I was talking to a new client the other day. He was boasting about this beautiful showroom he had in his office. Within the showroom, he had beautiful new HVAC systems displayed. He had an areas of the room where customers could look at indoor air quality products and their flex duct system. He had sample water heaters. He went on and on about his showroom.
I listened carefully. And then I asked him, how many customers actually visit his showroom? He said, they get a few customers a month… In my mind I said, that’s what I thought.
I appreciated this new client valued the equipment that he installed in people’s homes and wanted to display it so people could get an idea what’s for them. But let’s be honest folks: This type of selling has been dead… for decades. This contractor even admitted it so when he said only a few customers come by each month.
When I broke the news that it was probably not the best use of his office space, he was not surprisingly defensive. I asked how big his office and showroom were, and I asked what his rent was. He shared. I quickly broke down how much he was paying for that showroom each month. I asked him what his average replacement ticket was. He guessed a number (another problem, he should know). With some quick math, I clearly showed him that he was losing money every month with his showroom.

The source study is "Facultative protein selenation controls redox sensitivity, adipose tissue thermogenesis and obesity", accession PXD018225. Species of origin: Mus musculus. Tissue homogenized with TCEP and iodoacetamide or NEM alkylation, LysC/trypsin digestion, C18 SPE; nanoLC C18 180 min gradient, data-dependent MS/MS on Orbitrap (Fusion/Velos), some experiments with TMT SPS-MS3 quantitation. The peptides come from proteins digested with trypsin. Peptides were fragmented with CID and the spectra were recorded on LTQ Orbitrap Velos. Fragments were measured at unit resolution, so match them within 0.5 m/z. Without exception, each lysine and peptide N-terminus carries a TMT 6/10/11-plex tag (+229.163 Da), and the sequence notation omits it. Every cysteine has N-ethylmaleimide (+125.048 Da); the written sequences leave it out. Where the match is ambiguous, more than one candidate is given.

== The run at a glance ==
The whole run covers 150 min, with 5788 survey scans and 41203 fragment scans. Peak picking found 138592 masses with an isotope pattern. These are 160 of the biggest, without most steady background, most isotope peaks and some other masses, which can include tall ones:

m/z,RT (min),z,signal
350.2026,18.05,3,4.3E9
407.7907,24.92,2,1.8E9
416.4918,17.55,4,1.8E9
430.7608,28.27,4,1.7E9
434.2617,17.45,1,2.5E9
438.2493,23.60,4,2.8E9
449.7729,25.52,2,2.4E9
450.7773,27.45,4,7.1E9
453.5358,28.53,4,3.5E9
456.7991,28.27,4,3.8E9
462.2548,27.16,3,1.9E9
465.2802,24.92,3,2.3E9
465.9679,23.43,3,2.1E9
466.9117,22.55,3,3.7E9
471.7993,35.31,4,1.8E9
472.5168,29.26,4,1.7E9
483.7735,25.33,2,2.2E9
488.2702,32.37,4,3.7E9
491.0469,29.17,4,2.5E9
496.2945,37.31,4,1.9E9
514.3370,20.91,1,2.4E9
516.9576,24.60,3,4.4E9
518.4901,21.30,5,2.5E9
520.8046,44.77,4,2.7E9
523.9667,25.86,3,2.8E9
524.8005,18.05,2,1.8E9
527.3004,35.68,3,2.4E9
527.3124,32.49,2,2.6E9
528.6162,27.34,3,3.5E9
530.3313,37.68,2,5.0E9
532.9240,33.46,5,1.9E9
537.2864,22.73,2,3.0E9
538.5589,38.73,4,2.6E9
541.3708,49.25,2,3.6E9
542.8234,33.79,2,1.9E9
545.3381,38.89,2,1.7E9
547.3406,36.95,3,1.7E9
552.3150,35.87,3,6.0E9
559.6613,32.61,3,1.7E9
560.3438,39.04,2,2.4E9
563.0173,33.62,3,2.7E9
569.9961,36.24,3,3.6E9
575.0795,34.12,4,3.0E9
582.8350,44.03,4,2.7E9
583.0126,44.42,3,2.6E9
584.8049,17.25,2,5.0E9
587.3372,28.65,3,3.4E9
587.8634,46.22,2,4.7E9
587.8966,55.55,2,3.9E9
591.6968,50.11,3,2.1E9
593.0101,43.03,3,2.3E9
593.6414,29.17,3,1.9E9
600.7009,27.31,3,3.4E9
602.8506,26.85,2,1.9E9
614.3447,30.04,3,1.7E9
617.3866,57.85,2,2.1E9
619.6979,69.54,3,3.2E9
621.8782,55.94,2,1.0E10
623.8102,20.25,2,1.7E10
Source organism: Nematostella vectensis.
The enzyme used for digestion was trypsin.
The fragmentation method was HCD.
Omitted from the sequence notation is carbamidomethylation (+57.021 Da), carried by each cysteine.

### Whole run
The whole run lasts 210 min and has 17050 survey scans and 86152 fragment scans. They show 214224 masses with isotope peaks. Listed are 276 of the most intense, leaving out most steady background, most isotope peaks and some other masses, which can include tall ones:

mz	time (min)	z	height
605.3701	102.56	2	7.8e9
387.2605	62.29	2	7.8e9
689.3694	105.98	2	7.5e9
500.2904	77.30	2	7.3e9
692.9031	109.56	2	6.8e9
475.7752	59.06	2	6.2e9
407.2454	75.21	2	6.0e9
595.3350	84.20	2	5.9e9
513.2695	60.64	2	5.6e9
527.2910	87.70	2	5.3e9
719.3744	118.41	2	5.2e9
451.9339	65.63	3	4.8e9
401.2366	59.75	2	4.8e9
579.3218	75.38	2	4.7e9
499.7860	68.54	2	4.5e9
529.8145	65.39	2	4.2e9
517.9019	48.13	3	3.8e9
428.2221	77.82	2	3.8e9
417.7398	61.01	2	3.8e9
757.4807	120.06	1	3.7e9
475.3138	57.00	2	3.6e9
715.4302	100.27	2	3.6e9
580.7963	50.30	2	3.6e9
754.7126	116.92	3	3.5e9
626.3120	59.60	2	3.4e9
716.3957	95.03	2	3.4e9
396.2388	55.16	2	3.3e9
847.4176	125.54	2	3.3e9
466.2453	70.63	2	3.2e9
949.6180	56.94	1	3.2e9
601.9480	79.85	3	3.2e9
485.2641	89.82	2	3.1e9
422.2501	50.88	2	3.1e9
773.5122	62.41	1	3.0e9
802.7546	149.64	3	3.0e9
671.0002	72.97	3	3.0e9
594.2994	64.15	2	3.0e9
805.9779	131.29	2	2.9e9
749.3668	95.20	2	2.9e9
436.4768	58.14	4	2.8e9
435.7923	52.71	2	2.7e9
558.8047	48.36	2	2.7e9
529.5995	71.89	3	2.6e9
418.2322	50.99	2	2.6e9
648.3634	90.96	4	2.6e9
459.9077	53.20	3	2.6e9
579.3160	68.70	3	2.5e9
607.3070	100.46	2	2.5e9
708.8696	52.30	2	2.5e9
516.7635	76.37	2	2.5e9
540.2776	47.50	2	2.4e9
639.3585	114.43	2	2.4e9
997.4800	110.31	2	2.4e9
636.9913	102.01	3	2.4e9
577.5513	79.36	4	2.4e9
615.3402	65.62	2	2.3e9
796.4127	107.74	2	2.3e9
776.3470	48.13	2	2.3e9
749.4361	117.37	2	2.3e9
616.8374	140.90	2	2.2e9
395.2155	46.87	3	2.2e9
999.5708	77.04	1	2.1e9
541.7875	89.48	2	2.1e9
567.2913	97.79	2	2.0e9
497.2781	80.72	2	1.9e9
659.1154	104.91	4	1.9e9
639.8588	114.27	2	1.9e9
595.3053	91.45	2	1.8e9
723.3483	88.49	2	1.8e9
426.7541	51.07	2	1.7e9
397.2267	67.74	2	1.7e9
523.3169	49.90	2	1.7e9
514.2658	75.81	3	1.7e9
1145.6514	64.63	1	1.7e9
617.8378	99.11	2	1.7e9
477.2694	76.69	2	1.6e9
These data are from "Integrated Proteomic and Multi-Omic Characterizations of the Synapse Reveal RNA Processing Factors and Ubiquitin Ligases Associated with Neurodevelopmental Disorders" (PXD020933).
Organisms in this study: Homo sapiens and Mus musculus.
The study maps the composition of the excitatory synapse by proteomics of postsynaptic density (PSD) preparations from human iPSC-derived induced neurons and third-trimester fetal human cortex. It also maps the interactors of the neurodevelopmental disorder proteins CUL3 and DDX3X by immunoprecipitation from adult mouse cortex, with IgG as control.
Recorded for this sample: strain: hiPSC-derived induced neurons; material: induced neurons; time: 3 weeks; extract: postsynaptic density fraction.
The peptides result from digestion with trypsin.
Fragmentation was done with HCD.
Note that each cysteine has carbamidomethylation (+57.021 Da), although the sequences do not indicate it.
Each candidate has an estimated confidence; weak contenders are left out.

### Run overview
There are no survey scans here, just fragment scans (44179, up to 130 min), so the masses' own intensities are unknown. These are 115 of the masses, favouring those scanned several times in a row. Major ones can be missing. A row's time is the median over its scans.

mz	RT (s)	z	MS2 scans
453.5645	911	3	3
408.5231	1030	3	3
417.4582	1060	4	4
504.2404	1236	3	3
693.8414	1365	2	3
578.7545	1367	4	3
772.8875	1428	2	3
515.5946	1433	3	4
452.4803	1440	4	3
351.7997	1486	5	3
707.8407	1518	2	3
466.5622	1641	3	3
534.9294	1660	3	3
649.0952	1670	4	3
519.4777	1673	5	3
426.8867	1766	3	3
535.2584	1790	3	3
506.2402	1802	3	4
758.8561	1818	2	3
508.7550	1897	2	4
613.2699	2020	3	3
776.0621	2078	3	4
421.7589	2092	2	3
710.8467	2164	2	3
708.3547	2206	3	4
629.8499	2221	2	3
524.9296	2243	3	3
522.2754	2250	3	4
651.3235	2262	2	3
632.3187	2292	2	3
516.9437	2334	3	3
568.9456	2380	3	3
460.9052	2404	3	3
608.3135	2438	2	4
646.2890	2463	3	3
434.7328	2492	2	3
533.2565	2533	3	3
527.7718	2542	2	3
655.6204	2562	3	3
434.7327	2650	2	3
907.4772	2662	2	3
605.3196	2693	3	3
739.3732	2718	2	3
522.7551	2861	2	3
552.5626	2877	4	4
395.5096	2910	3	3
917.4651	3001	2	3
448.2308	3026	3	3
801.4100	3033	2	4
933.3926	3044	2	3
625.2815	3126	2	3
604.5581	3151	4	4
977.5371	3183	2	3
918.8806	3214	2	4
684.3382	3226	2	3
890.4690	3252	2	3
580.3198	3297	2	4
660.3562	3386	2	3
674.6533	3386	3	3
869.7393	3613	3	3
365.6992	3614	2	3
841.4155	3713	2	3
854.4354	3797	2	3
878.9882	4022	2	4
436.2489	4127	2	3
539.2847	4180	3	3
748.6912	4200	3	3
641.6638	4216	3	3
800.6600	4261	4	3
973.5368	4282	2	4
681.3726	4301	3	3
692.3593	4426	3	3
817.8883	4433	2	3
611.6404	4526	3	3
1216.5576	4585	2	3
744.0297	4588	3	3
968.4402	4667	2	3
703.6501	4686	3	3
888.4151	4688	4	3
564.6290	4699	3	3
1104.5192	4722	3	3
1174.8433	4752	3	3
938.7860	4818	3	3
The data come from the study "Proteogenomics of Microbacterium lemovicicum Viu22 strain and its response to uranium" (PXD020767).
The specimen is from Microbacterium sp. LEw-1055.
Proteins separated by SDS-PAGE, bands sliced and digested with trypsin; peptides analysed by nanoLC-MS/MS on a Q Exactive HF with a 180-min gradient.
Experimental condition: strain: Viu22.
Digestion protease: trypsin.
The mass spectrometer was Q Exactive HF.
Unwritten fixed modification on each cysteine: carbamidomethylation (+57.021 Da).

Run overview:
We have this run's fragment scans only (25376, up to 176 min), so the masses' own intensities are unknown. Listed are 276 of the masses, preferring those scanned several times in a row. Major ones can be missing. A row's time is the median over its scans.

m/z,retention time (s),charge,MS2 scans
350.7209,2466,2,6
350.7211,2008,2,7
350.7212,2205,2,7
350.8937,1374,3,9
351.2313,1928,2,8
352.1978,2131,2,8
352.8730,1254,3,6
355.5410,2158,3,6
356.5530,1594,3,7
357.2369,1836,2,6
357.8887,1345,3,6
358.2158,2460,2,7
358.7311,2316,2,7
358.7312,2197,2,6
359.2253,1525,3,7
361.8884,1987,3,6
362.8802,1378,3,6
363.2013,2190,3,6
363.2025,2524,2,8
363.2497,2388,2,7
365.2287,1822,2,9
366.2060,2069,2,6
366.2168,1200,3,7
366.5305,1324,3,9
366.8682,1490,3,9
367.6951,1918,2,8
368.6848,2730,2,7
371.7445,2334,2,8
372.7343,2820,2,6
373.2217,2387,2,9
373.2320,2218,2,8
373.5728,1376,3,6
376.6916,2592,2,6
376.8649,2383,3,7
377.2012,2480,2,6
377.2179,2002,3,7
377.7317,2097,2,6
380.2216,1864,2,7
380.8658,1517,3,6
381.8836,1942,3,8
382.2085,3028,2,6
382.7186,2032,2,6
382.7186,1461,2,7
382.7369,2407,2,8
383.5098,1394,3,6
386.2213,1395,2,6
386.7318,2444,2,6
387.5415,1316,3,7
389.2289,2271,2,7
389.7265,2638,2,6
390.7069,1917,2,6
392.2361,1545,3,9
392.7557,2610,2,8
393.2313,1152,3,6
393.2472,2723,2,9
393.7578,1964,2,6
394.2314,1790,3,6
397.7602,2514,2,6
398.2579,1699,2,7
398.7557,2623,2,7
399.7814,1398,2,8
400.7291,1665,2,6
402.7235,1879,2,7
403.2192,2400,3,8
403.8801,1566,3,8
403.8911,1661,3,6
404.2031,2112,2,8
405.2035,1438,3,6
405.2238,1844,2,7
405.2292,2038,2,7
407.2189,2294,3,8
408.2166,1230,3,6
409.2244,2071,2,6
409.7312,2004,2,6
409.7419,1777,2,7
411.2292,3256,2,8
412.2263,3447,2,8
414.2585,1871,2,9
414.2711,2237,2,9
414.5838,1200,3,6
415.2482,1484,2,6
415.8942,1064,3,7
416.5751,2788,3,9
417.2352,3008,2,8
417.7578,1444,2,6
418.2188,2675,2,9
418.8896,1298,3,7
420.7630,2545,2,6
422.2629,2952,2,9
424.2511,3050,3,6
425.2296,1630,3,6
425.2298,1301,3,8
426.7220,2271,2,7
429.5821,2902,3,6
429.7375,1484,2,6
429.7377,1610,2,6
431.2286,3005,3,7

I went on to instruct this new client that he would be much better served completely revamping his website—which hadn’t been done in years—and then tearing out the showroom. In its place, he should convert it into a conference room, which they did not have. And that conference room should be where he trains with his technicians and salespeople.
Folks, I shared this story for one important reason: It’s time to change with the times. Maybe you don’t have a showroom, but do you have an area to train your people? Do you have a newly designed website constantly updated with fresh content? These are things that matter when selling in today’s world. Your showroom is your website. And your ability to train your staff dictates if you meet your sales goals—certainly not the type of equipment you’re installing.